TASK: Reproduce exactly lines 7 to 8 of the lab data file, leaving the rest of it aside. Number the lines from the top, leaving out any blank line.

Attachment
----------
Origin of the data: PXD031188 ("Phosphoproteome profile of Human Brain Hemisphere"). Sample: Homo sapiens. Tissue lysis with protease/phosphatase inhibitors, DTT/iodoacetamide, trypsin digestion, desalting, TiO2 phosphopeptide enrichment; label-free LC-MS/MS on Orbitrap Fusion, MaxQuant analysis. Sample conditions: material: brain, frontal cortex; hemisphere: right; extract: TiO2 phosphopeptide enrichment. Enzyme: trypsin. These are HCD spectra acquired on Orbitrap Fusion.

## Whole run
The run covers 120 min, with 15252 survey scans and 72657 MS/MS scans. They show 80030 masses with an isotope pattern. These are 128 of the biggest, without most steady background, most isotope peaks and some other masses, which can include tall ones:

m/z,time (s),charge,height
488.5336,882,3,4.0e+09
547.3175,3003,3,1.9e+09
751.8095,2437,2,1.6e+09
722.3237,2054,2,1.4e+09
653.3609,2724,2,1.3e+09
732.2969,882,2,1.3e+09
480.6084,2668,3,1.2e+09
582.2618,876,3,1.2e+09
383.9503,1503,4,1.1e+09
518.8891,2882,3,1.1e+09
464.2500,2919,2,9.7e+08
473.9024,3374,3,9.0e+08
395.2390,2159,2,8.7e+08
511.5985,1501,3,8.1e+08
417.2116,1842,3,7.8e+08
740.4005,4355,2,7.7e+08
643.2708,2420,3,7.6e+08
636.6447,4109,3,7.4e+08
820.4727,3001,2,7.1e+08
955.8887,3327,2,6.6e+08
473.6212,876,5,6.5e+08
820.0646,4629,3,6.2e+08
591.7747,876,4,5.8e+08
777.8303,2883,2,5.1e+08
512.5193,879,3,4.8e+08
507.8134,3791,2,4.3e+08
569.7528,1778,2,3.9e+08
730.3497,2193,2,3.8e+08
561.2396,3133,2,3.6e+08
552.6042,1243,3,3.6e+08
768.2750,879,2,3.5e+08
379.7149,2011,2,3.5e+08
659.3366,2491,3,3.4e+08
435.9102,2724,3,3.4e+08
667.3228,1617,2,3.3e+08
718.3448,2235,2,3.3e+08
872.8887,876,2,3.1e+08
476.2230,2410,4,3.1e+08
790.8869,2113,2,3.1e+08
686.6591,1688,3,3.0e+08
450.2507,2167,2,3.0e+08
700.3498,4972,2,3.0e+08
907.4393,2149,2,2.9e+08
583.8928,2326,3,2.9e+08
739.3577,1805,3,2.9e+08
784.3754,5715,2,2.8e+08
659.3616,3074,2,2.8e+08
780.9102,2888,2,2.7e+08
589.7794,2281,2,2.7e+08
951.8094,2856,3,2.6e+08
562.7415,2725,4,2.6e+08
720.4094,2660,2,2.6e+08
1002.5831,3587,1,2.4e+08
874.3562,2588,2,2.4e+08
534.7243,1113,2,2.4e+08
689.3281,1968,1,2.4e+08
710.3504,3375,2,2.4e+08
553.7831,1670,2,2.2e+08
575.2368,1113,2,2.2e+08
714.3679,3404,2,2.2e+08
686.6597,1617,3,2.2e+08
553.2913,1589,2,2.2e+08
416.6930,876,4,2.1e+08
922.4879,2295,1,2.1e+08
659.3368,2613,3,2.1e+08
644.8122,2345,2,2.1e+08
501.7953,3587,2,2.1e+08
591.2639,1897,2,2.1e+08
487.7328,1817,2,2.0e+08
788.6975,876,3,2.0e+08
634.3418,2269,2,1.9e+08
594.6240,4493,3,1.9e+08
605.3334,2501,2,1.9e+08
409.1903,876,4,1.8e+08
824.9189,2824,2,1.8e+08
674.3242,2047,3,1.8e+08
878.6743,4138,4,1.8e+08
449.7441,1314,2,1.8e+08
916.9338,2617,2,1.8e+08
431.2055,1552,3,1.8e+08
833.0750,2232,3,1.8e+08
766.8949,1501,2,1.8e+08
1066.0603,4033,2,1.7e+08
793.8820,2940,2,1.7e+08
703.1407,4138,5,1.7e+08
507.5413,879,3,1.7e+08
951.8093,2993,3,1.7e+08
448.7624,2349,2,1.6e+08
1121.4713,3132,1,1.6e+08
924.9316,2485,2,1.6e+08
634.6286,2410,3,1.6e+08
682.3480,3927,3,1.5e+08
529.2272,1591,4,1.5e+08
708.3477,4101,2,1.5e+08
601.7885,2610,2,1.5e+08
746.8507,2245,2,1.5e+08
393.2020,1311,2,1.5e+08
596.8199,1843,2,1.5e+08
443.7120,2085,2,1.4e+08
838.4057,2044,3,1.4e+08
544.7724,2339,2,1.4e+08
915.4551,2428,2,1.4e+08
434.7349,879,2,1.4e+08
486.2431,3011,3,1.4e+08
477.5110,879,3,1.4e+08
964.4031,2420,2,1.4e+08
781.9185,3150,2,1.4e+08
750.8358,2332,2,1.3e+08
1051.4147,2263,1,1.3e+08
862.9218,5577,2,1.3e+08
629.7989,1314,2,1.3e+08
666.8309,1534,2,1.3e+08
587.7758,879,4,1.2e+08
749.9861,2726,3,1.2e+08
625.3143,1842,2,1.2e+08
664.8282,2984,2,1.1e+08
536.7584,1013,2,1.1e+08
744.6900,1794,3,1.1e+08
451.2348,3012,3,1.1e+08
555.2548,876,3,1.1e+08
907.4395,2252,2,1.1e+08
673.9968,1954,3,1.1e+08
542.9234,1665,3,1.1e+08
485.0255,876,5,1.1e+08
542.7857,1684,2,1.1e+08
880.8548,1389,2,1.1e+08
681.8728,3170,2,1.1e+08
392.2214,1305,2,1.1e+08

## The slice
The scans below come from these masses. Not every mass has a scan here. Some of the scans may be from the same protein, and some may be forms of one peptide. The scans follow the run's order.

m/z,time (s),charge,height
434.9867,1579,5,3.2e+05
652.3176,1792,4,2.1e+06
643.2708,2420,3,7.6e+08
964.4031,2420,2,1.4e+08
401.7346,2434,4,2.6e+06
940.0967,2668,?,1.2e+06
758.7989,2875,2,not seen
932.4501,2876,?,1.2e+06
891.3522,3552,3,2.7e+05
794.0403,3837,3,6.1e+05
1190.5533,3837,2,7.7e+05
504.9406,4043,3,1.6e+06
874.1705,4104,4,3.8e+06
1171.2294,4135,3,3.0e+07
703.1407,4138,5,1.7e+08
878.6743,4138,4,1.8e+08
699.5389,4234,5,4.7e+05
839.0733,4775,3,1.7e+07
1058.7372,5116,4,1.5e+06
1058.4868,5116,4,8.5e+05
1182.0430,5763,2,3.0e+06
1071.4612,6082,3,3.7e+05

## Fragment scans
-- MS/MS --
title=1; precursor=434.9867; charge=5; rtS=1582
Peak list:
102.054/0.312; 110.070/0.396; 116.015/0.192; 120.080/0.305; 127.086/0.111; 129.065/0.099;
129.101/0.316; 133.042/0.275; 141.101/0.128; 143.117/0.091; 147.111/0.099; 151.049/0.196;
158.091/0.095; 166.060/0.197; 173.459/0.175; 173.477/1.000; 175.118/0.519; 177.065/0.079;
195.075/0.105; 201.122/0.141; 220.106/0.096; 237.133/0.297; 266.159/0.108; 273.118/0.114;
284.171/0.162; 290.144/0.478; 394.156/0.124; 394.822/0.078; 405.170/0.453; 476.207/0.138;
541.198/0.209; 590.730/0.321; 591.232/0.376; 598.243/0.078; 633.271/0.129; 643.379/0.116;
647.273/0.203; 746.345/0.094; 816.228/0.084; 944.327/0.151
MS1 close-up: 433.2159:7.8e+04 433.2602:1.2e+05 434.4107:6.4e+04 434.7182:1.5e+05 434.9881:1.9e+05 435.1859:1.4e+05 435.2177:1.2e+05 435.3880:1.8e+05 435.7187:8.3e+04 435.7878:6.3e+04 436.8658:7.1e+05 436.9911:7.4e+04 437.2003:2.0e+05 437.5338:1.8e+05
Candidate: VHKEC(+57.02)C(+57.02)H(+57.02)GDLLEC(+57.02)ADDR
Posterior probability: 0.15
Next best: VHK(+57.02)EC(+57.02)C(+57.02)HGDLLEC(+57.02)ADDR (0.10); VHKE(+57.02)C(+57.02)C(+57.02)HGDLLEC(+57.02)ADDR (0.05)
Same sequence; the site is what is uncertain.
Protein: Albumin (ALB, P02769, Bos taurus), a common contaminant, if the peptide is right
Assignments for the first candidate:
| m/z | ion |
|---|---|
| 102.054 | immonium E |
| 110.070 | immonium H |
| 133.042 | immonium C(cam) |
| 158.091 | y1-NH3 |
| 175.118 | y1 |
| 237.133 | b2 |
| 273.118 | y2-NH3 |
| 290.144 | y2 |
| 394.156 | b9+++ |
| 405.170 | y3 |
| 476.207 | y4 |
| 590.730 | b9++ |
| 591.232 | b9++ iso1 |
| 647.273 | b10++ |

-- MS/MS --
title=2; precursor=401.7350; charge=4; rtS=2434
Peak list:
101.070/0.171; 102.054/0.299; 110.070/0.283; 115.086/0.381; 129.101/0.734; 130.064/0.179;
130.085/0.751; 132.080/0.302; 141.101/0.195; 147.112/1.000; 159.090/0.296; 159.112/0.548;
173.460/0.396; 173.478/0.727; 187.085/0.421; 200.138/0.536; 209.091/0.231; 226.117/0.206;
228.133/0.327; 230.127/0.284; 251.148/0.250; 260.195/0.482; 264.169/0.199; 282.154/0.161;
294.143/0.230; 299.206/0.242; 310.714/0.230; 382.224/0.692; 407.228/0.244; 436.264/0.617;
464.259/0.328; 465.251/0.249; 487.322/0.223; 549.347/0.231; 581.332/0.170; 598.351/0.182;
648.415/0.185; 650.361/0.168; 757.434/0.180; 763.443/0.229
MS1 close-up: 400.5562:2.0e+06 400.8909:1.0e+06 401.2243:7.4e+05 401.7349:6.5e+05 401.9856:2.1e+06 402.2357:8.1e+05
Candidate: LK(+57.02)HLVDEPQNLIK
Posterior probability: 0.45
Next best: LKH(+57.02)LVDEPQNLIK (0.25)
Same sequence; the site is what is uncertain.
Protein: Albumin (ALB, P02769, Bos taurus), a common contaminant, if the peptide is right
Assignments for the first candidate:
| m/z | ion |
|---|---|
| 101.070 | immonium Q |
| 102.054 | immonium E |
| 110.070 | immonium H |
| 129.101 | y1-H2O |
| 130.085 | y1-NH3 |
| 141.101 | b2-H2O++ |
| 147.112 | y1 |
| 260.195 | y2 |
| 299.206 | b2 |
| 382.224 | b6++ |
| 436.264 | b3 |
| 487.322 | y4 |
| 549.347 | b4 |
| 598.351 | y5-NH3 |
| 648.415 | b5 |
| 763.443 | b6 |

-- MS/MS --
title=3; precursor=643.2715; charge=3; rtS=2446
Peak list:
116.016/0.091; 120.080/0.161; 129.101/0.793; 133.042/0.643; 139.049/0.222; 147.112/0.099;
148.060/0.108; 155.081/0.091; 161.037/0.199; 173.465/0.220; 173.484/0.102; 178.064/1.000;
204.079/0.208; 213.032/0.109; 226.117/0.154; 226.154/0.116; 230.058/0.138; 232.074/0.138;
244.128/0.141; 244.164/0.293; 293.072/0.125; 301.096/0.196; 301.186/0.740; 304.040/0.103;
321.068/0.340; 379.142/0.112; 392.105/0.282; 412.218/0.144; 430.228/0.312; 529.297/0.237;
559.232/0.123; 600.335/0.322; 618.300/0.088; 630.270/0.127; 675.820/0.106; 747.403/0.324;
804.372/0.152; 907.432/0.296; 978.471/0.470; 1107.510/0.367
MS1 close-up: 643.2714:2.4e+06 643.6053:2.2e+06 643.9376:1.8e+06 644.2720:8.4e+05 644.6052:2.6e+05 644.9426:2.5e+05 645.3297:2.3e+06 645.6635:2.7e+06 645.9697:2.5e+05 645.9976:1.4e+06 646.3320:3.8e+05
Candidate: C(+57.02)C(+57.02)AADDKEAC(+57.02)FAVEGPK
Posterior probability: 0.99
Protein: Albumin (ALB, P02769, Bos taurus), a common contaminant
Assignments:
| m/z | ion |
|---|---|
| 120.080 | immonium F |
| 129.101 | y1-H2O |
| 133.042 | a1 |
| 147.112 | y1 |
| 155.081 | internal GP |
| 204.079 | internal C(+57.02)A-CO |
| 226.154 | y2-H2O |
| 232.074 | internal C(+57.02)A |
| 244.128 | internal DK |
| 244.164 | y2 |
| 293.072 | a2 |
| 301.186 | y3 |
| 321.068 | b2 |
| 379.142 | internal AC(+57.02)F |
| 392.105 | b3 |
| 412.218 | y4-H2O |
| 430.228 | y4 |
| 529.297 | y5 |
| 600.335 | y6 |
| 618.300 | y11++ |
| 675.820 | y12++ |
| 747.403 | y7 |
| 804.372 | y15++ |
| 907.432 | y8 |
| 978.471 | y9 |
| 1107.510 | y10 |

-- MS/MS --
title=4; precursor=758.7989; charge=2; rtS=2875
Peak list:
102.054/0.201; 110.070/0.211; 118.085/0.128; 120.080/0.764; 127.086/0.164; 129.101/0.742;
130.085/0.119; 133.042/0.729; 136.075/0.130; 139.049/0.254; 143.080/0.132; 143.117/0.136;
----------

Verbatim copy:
751.8095,2437,2,1.6e+09
722.3237,2054,2,1.4e+09